Kidron’s original take was that surplus was drained from the productive capitalist sector of the economy to produce weapons, but since weapons are “luxury” goods, the effect was to alleviate the tendency of the organic composition of capital to rise, and therefore to offset the tendency of the rate of profit to fall. Such argument was correct, insisted Kidron, but only insofar as it referred to private capital as analysed by Marx.
Since then the extent of the historical development of state capitalism in the world economy meant that its logic needed to be reversed. In state capitalism the private capitalist productive sector could not be insulated from the non-capitalist, non-productive sector. Thus the idea of unproductive consumption draining surplus from the productive sector was impossible, since “non-productive expenditure essential to the system has to be borne by capitals directly”.79 This no longer represented a leak from the cycle of capital accumulation, but a transfer of resources from one sector to the other, which would push up its organic composition of capital, bringing down the general rate of profit. The devastating conclusion must be that the boom had not taken place as a result of the permanent arms economy, but despite it.80
One strange confusion in Kidron’s auto-critique was the idea that unproductive consumption had to be carried out by a non-capitalist sector of the economy (a sector which, as he argued, would have been absorbed by the extreme development of state capitalism he envisaged). But arms production (or any other unproductive investment for that matter) might be (and is) carried out by private capital too. Yes, this increases general investment, but the amount that goes to arms production is “stolen” (drained) from the amount directed into productive investment, which is where the rate of profit is determined. Moreover, Kidron was clearly exaggerating the reach of state capitalism, as Harman argued in his response that same year (“Better a Valid Insight than a Wrong Theory”). There were crucial differences between state capitalism in the East and the West, and the trend towards state capitalism needed to be contrasted with “another trend—towards dependence on firms which see their interests as differing from the interests of the national capital”. Banks, particularly in the US, were again beginning to dominate over industry, and operate across the world market in ways which could leave nation-states “helpless and bemused”.81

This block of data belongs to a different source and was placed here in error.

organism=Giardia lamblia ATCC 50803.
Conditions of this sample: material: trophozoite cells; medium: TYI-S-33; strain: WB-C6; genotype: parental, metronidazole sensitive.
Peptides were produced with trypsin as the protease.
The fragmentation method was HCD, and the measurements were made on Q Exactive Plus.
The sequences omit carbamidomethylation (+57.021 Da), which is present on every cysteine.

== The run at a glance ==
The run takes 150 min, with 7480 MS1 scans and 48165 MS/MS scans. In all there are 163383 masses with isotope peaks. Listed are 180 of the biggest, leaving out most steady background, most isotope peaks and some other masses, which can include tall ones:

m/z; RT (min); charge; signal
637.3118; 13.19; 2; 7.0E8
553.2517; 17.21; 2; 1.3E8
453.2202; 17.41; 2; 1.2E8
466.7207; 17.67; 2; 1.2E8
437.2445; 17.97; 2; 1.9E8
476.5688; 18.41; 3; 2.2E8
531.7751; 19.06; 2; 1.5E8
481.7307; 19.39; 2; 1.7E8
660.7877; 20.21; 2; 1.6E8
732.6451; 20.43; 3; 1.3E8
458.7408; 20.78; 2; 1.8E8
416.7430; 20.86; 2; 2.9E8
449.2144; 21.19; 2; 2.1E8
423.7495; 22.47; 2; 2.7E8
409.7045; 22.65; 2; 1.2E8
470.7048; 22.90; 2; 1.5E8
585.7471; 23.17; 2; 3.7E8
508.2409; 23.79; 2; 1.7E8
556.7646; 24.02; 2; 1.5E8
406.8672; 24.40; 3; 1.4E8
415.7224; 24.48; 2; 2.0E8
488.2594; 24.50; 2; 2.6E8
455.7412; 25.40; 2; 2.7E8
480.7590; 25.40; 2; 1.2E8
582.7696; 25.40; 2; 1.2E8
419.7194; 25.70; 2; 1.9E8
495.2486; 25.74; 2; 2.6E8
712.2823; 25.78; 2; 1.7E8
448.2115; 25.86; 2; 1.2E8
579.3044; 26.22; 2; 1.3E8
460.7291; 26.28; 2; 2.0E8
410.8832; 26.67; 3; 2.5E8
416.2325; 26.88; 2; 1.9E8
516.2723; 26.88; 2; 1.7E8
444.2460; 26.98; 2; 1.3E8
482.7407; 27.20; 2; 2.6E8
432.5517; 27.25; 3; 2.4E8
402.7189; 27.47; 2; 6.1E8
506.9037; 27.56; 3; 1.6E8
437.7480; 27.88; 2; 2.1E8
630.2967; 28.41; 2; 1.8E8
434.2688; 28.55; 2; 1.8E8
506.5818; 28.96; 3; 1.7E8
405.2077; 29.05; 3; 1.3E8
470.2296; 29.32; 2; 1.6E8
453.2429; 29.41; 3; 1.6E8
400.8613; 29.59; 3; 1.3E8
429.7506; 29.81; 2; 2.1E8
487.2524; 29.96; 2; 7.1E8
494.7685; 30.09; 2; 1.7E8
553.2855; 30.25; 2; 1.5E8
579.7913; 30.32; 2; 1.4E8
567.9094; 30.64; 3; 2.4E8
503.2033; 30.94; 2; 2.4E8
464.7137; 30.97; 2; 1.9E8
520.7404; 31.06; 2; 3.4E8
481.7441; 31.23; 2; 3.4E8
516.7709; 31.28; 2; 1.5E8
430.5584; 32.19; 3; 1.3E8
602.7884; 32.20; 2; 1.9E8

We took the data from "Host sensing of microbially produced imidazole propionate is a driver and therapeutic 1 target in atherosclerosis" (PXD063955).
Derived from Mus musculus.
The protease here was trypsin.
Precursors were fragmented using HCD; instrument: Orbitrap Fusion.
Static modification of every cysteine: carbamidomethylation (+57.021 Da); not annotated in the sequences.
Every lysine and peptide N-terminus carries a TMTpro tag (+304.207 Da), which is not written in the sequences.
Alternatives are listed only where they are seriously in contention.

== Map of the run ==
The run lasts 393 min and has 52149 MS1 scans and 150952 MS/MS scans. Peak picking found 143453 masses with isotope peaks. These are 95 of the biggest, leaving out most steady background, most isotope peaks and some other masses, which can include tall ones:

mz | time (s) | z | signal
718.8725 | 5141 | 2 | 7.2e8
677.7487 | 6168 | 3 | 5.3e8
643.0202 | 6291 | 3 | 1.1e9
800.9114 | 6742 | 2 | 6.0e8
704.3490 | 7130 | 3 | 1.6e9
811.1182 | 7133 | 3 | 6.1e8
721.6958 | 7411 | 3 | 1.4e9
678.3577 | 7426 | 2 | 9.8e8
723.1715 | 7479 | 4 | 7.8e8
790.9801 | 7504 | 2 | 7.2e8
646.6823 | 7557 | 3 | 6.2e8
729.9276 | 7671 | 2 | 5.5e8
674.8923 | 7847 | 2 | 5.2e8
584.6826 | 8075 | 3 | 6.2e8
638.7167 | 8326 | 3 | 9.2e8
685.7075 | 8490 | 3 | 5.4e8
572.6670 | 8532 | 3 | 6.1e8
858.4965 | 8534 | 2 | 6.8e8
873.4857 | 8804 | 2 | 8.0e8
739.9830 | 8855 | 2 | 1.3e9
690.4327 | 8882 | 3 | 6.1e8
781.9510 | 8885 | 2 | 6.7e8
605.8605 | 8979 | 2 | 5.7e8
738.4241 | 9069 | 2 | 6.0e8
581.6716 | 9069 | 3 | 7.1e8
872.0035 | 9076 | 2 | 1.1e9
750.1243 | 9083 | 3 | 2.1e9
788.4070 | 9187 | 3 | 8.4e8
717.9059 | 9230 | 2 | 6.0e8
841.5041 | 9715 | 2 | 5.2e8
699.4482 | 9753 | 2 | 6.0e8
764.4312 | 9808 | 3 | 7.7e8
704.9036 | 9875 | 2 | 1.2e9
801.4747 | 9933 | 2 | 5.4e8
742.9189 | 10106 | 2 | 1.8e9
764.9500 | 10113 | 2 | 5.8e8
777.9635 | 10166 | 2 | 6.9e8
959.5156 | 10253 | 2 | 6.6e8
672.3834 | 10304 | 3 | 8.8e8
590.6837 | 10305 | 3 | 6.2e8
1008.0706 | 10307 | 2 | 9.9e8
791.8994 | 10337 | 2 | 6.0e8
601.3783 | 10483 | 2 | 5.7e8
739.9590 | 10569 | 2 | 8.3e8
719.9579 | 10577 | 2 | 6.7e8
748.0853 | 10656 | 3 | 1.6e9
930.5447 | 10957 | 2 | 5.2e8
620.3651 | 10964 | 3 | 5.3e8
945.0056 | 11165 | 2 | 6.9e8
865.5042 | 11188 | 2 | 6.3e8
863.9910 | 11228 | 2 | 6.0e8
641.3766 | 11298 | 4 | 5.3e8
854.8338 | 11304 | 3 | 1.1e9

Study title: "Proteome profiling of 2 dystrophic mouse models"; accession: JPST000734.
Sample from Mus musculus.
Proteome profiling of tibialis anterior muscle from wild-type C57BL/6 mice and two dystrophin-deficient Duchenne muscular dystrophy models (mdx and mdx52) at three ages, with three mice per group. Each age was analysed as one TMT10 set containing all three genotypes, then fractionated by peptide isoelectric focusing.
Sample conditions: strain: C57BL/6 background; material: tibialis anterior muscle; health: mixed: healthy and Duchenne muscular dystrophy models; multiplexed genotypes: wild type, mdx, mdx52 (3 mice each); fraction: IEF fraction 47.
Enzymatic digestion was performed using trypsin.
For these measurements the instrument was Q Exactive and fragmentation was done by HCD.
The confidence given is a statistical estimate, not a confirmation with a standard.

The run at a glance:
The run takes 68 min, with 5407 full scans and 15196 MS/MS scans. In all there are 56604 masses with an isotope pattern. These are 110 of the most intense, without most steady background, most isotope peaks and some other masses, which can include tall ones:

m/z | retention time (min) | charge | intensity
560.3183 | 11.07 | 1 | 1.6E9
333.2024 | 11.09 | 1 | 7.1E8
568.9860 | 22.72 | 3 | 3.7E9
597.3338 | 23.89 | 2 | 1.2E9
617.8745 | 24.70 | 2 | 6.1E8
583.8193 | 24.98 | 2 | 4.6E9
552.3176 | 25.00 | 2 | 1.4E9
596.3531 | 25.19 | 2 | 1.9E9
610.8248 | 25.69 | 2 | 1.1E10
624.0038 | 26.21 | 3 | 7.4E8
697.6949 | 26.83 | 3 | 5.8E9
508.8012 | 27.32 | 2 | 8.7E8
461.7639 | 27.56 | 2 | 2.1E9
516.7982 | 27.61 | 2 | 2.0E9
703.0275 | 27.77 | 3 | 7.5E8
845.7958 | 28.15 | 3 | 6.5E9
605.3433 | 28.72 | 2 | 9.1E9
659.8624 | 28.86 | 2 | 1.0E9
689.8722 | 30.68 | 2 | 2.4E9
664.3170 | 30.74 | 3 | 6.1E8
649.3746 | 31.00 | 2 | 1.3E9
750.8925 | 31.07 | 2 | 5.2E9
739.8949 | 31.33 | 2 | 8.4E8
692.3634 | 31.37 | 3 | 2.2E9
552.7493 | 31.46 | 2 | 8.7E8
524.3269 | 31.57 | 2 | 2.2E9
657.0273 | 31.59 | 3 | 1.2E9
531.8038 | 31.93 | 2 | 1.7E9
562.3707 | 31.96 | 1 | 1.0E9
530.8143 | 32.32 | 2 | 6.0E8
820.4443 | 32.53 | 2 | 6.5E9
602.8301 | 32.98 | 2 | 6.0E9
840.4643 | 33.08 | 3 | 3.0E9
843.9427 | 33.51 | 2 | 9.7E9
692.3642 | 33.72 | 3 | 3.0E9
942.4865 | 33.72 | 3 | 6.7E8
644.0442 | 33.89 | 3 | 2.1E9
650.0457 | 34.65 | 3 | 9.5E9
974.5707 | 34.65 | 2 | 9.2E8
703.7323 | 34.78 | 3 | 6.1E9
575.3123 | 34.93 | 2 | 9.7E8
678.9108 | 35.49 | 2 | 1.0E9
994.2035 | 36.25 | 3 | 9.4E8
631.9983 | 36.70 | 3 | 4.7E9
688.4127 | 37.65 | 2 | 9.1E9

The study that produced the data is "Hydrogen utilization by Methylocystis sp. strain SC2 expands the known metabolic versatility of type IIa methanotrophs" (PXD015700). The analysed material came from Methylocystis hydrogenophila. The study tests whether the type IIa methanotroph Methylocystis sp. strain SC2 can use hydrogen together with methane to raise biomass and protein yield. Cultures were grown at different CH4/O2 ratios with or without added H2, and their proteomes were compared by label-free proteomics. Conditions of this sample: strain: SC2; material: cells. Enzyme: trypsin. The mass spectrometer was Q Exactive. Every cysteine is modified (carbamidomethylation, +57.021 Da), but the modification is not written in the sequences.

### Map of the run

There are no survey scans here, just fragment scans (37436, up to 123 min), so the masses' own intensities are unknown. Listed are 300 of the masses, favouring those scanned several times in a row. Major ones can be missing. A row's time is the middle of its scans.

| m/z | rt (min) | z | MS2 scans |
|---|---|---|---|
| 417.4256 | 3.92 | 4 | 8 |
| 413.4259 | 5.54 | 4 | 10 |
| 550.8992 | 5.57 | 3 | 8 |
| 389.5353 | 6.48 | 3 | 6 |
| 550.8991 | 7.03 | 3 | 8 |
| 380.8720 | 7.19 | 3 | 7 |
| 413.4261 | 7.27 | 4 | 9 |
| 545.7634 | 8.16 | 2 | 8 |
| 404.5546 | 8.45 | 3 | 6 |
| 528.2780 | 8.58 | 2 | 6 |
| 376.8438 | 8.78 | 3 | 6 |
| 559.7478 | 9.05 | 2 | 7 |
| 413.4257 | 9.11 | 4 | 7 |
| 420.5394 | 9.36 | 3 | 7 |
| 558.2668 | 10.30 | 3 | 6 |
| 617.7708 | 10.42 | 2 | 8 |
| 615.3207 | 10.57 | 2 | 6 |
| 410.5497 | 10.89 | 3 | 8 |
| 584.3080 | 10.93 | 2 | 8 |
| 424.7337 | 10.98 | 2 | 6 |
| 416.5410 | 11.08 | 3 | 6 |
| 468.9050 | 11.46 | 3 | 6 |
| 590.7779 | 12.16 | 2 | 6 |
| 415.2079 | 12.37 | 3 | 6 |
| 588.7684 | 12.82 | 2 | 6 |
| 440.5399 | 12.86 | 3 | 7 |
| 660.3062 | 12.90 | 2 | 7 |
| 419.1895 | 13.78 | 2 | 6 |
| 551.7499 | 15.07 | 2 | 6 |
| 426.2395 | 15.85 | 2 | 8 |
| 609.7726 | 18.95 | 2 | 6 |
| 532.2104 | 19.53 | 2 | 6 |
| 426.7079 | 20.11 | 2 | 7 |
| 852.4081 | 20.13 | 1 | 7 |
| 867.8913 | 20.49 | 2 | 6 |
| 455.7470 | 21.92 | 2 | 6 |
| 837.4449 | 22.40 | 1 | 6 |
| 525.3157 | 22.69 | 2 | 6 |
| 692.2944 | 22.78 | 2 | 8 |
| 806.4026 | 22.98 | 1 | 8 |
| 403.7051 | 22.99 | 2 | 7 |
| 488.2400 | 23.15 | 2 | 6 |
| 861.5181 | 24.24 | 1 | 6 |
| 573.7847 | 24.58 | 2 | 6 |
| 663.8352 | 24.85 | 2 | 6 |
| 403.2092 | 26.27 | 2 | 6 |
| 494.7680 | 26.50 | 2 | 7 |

As we have seen, Kidron had formulated the relation between the boom, post-war militarism and the rate of profit, and had provided some empirical data which showed that strong levels of growth had coincided with high levels of arms spending. But while Kidron’s empirical work supported the logic of his argument, it did not confirm it. Since he did not consider the role of non-military state capitals in enough detail, and did not explain why arms spending had remained so high into the late 1980s (thus well into the crisis), he has sometimes stood accused of putting forward an interesting but ahistorical account.82